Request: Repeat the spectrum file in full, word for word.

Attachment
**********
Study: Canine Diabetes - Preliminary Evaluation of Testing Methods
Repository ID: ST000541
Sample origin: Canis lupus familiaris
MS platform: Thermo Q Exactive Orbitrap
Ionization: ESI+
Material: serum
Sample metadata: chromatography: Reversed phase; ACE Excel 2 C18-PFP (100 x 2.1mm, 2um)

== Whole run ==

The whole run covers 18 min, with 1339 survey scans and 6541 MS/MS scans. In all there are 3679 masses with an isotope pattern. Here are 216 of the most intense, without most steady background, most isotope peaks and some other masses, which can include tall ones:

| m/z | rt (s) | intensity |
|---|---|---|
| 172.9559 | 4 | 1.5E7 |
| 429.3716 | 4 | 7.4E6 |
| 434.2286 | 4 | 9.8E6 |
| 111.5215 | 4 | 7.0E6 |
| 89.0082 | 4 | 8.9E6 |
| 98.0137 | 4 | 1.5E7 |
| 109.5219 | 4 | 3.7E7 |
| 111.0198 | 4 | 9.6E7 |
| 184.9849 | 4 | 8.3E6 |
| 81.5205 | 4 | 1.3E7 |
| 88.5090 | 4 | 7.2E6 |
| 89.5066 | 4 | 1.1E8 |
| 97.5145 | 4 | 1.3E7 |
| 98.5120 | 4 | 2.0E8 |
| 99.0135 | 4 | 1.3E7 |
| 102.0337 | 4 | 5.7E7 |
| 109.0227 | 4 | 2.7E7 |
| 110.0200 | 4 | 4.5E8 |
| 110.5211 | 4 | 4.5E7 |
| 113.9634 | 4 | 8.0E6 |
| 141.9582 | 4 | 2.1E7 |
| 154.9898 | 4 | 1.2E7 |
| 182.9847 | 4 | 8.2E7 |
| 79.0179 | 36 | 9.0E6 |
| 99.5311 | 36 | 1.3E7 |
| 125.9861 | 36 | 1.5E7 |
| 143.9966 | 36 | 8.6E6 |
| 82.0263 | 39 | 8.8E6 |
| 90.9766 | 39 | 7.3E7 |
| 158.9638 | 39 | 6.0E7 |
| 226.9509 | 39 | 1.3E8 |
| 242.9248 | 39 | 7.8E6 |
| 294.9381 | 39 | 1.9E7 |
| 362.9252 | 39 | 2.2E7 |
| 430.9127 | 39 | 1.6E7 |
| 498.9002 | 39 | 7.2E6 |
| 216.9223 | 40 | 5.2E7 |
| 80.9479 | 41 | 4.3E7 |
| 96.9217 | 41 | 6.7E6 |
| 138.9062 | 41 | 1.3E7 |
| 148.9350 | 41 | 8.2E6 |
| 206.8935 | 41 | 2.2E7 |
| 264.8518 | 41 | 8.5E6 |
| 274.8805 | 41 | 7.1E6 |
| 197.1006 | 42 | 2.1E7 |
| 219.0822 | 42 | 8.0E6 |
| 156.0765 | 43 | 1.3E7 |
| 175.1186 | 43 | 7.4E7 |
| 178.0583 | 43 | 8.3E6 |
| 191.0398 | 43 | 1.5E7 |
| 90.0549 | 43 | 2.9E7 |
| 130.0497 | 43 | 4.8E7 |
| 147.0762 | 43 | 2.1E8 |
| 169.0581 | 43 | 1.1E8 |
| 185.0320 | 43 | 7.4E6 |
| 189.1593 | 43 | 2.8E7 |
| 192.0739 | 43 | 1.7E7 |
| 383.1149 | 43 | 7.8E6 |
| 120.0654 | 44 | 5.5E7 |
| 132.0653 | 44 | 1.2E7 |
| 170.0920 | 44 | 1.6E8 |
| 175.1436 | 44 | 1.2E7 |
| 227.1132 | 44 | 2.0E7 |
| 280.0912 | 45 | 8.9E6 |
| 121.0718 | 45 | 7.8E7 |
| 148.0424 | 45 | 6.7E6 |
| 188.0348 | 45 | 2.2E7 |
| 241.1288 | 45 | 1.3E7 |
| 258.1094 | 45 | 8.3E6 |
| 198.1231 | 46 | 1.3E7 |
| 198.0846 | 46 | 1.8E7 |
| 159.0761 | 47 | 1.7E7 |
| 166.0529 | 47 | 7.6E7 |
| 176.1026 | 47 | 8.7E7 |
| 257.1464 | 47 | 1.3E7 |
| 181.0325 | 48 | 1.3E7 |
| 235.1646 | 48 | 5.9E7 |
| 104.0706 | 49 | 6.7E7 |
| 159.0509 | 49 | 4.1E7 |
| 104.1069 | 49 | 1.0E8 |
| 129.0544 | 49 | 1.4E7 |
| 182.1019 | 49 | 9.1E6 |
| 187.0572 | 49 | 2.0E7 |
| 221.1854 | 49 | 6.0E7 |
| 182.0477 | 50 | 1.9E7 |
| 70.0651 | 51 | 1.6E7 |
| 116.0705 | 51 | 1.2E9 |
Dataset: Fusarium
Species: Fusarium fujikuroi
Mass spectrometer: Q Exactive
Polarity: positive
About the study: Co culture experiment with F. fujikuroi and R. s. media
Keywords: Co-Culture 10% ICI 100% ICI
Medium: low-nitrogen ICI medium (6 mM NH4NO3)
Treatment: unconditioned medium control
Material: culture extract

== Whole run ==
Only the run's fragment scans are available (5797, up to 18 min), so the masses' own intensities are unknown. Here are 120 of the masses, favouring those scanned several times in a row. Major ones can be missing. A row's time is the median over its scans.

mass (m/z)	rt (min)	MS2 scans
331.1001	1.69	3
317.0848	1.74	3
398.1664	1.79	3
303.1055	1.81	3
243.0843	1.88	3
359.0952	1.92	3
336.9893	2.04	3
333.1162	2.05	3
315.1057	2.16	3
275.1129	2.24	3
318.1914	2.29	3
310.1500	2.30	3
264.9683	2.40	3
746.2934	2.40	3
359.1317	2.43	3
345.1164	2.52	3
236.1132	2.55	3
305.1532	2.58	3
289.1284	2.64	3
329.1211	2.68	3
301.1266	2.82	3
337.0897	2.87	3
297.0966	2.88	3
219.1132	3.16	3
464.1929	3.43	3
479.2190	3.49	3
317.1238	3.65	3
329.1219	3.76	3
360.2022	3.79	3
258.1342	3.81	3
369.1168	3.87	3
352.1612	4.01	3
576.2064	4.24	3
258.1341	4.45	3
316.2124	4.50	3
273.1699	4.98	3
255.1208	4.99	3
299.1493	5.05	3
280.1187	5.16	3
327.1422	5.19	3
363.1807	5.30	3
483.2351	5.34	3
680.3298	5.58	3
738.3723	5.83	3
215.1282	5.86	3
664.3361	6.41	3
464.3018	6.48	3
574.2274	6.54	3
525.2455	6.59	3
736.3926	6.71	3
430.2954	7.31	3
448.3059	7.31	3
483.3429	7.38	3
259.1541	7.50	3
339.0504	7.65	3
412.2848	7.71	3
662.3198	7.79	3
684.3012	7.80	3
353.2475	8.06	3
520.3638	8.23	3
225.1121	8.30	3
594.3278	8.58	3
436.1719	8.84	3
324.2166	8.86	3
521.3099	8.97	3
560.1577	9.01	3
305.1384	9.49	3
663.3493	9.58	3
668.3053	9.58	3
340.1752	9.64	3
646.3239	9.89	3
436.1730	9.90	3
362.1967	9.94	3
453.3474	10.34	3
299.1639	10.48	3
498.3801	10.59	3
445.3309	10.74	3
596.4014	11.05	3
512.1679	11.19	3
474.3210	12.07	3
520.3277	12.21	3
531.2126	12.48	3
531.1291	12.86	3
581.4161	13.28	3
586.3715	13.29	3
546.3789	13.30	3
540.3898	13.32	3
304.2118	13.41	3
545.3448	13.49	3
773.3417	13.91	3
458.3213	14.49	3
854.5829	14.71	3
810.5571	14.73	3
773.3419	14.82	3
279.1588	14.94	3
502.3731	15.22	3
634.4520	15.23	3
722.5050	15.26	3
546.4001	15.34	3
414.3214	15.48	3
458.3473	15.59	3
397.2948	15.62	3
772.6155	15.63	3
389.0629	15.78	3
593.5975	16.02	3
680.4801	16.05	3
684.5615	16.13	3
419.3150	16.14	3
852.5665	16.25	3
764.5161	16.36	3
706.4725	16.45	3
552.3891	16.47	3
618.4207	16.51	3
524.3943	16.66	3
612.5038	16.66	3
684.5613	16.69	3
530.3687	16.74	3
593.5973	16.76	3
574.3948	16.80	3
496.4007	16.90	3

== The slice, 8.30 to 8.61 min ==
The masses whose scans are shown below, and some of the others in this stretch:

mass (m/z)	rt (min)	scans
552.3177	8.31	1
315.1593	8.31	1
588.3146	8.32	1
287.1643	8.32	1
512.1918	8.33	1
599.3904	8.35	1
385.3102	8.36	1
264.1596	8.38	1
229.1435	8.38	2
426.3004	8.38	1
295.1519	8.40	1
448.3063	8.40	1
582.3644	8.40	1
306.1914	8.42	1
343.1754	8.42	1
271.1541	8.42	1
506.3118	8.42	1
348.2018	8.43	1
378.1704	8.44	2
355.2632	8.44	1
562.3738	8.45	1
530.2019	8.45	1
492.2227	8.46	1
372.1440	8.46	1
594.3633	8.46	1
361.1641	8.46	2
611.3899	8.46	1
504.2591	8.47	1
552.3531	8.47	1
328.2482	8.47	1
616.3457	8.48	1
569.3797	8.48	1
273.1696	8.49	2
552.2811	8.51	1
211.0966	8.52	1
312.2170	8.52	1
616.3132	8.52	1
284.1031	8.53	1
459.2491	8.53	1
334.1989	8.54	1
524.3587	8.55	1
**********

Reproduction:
Study: Canine Diabetes - Preliminary Evaluation of Testing Methods
Repository ID: ST000541
Sample origin: Canis lupus familiaris
MS platform: Thermo Q Exactive Orbitrap
Ionization: ESI+
Material: serum
Sample metadata: chromatography: Reversed phase; ACE Excel 2 C18-PFP (100 x 2.1mm, 2um)

== Whole run ==

The whole run covers 18 min, with 1339 survey scans and 6541 MS/MS scans. In all there are 3679 masses with an isotope pattern. Here are 216 of the most intense, without most steady background, most isotope peaks and some other masses, which can include tall ones:

| m/z | rt (s) | intensity |
|---|---|---|
| 172.9559 | 4 | 1.5E7 |
| 429.3716 | 4 | 7.4E6 |
| 434.2286 | 4 | 9.8E6 |
| 111.5215 | 4 | 7.0E6 |
| 89.0082 | 4 | 8.9E6 |
| 98.0137 | 4 | 1.5E7 |
| 109.5219 | 4 | 3.7E7 |
| 111.0198 | 4 | 9.6E7 |
| 184.9849 | 4 | 8.3E6 |
| 81.5205 | 4 | 1.3E7 |
| 88.5090 | 4 | 7.2E6 |
| 89.5066 | 4 | 1.1E8 |
| 97.5145 | 4 | 1.3E7 |
| 98.5120 | 4 | 2.0E8 |
| 99.0135 | 4 | 1.3E7 |
| 102.0337 | 4 | 5.7E7 |
| 109.0227 | 4 | 2.7E7 |
| 110.0200 | 4 | 4.5E8 |
| 110.5211 | 4 | 4.5E7 |
| 113.9634 | 4 | 8.0E6 |
| 141.9582 | 4 | 2.1E7 |
| 154.9898 | 4 | 1.2E7 |
| 182.9847 | 4 | 8.2E7 |
| 79.0179 | 36 | 9.0E6 |
| 99.5311 | 36 | 1.3E7 |
| 125.9861 | 36 | 1.5E7 |
| 143.9966 | 36 | 8.6E6 |
| 82.0263 | 39 | 8.8E6 |
| 90.9766 | 39 | 7.3E7 |
| 158.9638 | 39 | 6.0E7 |
| 226.9509 | 39 | 1.3E8 |
| 242.9248 | 39 | 7.8E6 |
| 294.9381 | 39 | 1.9E7 |
| 362.9252 | 39 | 2.2E7 |
| 430.9127 | 39 | 1.6E7 |
| 498.9002 | 39 | 7.2E6 |
| 216.9223 | 40 | 5.2E7 |
| 80.9479 | 41 | 4.3E7 |
| 96.9217 | 41 | 6.7E6 |
| 138.9062 | 41 | 1.3E7 |
| 148.9350 | 41 | 8.2E6 |
| 206.8935 | 41 | 2.2E7 |
| 264.8518 | 41 | 8.5E6 |
| 274.8805 | 41 | 7.1E6 |
| 197.1006 | 42 | 2.1E7 |
| 219.0822 | 42 | 8.0E6 |
| 156.0765 | 43 | 1.3E7 |
| 175.1186 | 43 | 7.4E7 |
| 178.0583 | 43 | 8.3E6 |
| 191.0398 | 43 | 1.5E7 |
| 90.0549 | 43 | 2.9E7 |
| 130.0497 | 43 | 4.8E7 |
| 147.0762 | 43 | 2.1E8 |
| 169.0581 | 43 | 1.1E8 |
| 185.0320 | 43 | 7.4E6 |
| 189.1593 | 43 | 2.8E7 |
| 192.0739 | 43 | 1.7E7 |
| 383.1149 | 43 | 7.8E6 |
| 120.0654 | 44 | 5.5E7 |
| 132.0653 | 44 | 1.2E7 |
| 170.0920 | 44 | 1.6E8 |
| 175.1436 | 44 | 1.2E7 |
| 227.1132 | 44 | 2.0E7 |
| 280.0912 | 45 | 8.9E6 |
| 121.0718 | 45 | 7.8E7 |
| 148.0424 | 45 | 6.7E6 |
| 188.0348 | 45 | 2.2E7 |
| 241.1288 | 45 | 1.3E7 |
| 258.1094 | 45 | 8.3E6 |
| 198.1231 | 46 | 1.3E7 |
| 198.0846 | 46 | 1.8E7 |
| 159.0761 | 47 | 1.7E7 |
| 166.0529 | 47 | 7.6E7 |
| 176.1026 | 47 | 8.7E7 |
| 257.1464 | 47 | 1.3E7 |
| 181.0325 | 48 | 1.3E7 |
| 235.1646 | 48 | 5.9E7 |
| 104.0706 | 49 | 6.7E7 |
| 159.0509 | 49 | 4.1E7 |
| 104.1069 | 49 | 1.0E8 |
| 129.0544 | 49 | 1.4E7 |
| 182.1019 | 49 | 9.1E6 |
| 187.0572 | 49 | 2.0E7 |
| 221.1854 | 49 | 6.0E7 |
| 182.0477 | 50 | 1.9E7 |
| 70.0651 | 51 | 1.6E7 |
| 116.0705 | 51 | 1.2E9 |
Dataset: Fusarium
Species: Fusarium fujikuroi
Mass spectrometer: Q Exactive
Polarity: positive
About the study: Co culture experiment with F. fujikuroi and R. s. media
Keywords: Co-Culture 10% ICI 100% ICI
Medium: low-nitrogen ICI medium (6 mM NH4NO3)
Treatment: unconditioned medium control
Material: culture extract

== Whole run ==
Only the run's fragment scans are available (5797, up to 18 min), so the masses' own intensities are unknown. Here are 120 of the masses, favouring those scanned several times in a row. Major ones can be missing. A row's time is the median over its scans.

mass (m/z)	rt (min)	MS2 scans
331.1001	1.69	3
317.0848	1.74	3
398.1664	1.79	3
303.1055	1.81	3
243.0843	1.88	3
359.0952	1.92	3
336.9893	2.04	3
333.1162	2.05	3
315.1057	2.16	3
275.1129	2.24	3
318.1914	2.29	3
310.1500	2.30	3
264.9683	2.40	3
746.2934	2.40	3
359.1317	2.43	3
345.1164	2.52	3
236.1132	2.55	3
305.1532	2.58	3
289.1284	2.64	3
329.1211	2.68	3
301.1266	2.82	3
337.0897	2.87	3
297.0966	2.88	3
219.1132	3.16	3
464.1929	3.43	3
479.2190	3.49	3
317.1238	3.65	3
329.1219	3.76	3
360.2022	3.79	3
258.1342	3.81	3
369.1168	3.87	3
352.1612	4.01	3
576.2064	4.24	3
258.1341	4.45	3
316.2124	4.50	3
273.1699	4.98	3
255.1208	4.99	3
299.1493	5.05	3
280.1187	5.16	3
327.1422	5.19	3
363.1807	5.30	3
483.2351	5.34	3
680.3298	5.58	3
738.3723	5.83	3
215.1282	5.86	3
664.3361	6.41	3
464.3018	6.48	3
574.2274	6.54	3
525.2455	6.59	3
736.3926	6.71	3
430.2954	7.31	3
448.3059	7.31	3
483.3429	7.38	3
259.1541	7.50	3
339.0504	7.65	3
412.2848	7.71	3
662.3198	7.79	3
684.3012	7.80	3
353.2475	8.06	3
520.3638	8.23	3
225.1121	8.30	3
594.3278	8.58	3
436.1719	8.84	3
324.2166	8.86	3
521.3099	8.97	3
560.1577	9.01	3
305.1384	9.49	3
663.3493	9.58	3
668.3053	9.58	3
340.1752	9.64	3
646.3239	9.89	3
436.1730	9.90	3
362.1967	9.94	3
453.3474	10.34	3
299.1639	10.48	3
498.3801	10.59	3
445.3309	10.74	3
596.4014	11.05	3
512.1679	11.19	3
474.3210	12.07	3
520.3277	12.21	3
531.2126	12.48	3
531.1291	12.86	3
581.4161	13.28	3
586.3715	13.29	3
546.3789	13.30	3
540.3898	13.32	3
304.2118	13.41	3
545.3448	13.49	3
773.3417	13.91	3
458.3213	14.49	3
854.5829	14.71	3
810.5571	14.73	3
773.3419	14.82	3
279.1588	14.94	3
502.3731	15.22	3
634.4520	15.23	3
722.5050	15.26	3
546.4001	15.34	3
414.3214	15.48	3
458.3473	15.59	3
397.2948	15.62	3
772.6155	15.63	3
389.0629	15.78	3
593.5975	16.02	3
680.4801	16.05	3
684.5615	16.13	3
419.3150	16.14	3
852.5665	16.25	3
764.5161	16.36	3
706.4725	16.45	3
552.3891	16.47	3
618.4207	16.51	3
524.3943	16.66	3
612.5038	16.66	3
684.5613	16.69	3
530.3687	16.74	3
593.5973	16.76	3
574.3948	16.80	3
496.4007	16.90	3

== The slice, 8.30 to 8.61 min ==
The masses whose scans are shown below, and some of the others in this stretch:

mass (m/z)	rt (min)	scans
552.3177	8.31	1
315.1593	8.31	1
588.3146	8.32	1
287.1643	8.32	1
512.1918	8.33	1
599.3904	8.35	1
385.3102	8.36	1
264.1596	8.38	1
229.1435	8.38	2
426.3004	8.38	1
295.1519	8.40	1
448.3063	8.40	1
582.3644	8.40	1
306.1914	8.42	1
343.1754	8.42	1
271.1541	8.42	1
506.3118	8.42	1
348.2018	8.43	1
378.1704	8.44	2
355.2632	8.44	1
562.3738	8.45	1
530.2019	8.45	1
492.2227	8.46	1
372.1440	8.46	1
594.3633	8.46	1
361.1641	8.46	2
611.3899	8.46	1
504.2591	8.47	1
552.3531	8.47	1
328.2482	8.47	1
616.3457	8.48	1
569.3797	8.48	1
273.1696	8.49	2
552.2811	8.51	1
211.0966	8.52	1
312.2170	8.52	1
616.3132	8.52	1
284.1031	8.53	1
459.2491	8.53	1
334.1989	8.54	1
524.3587	8.55	1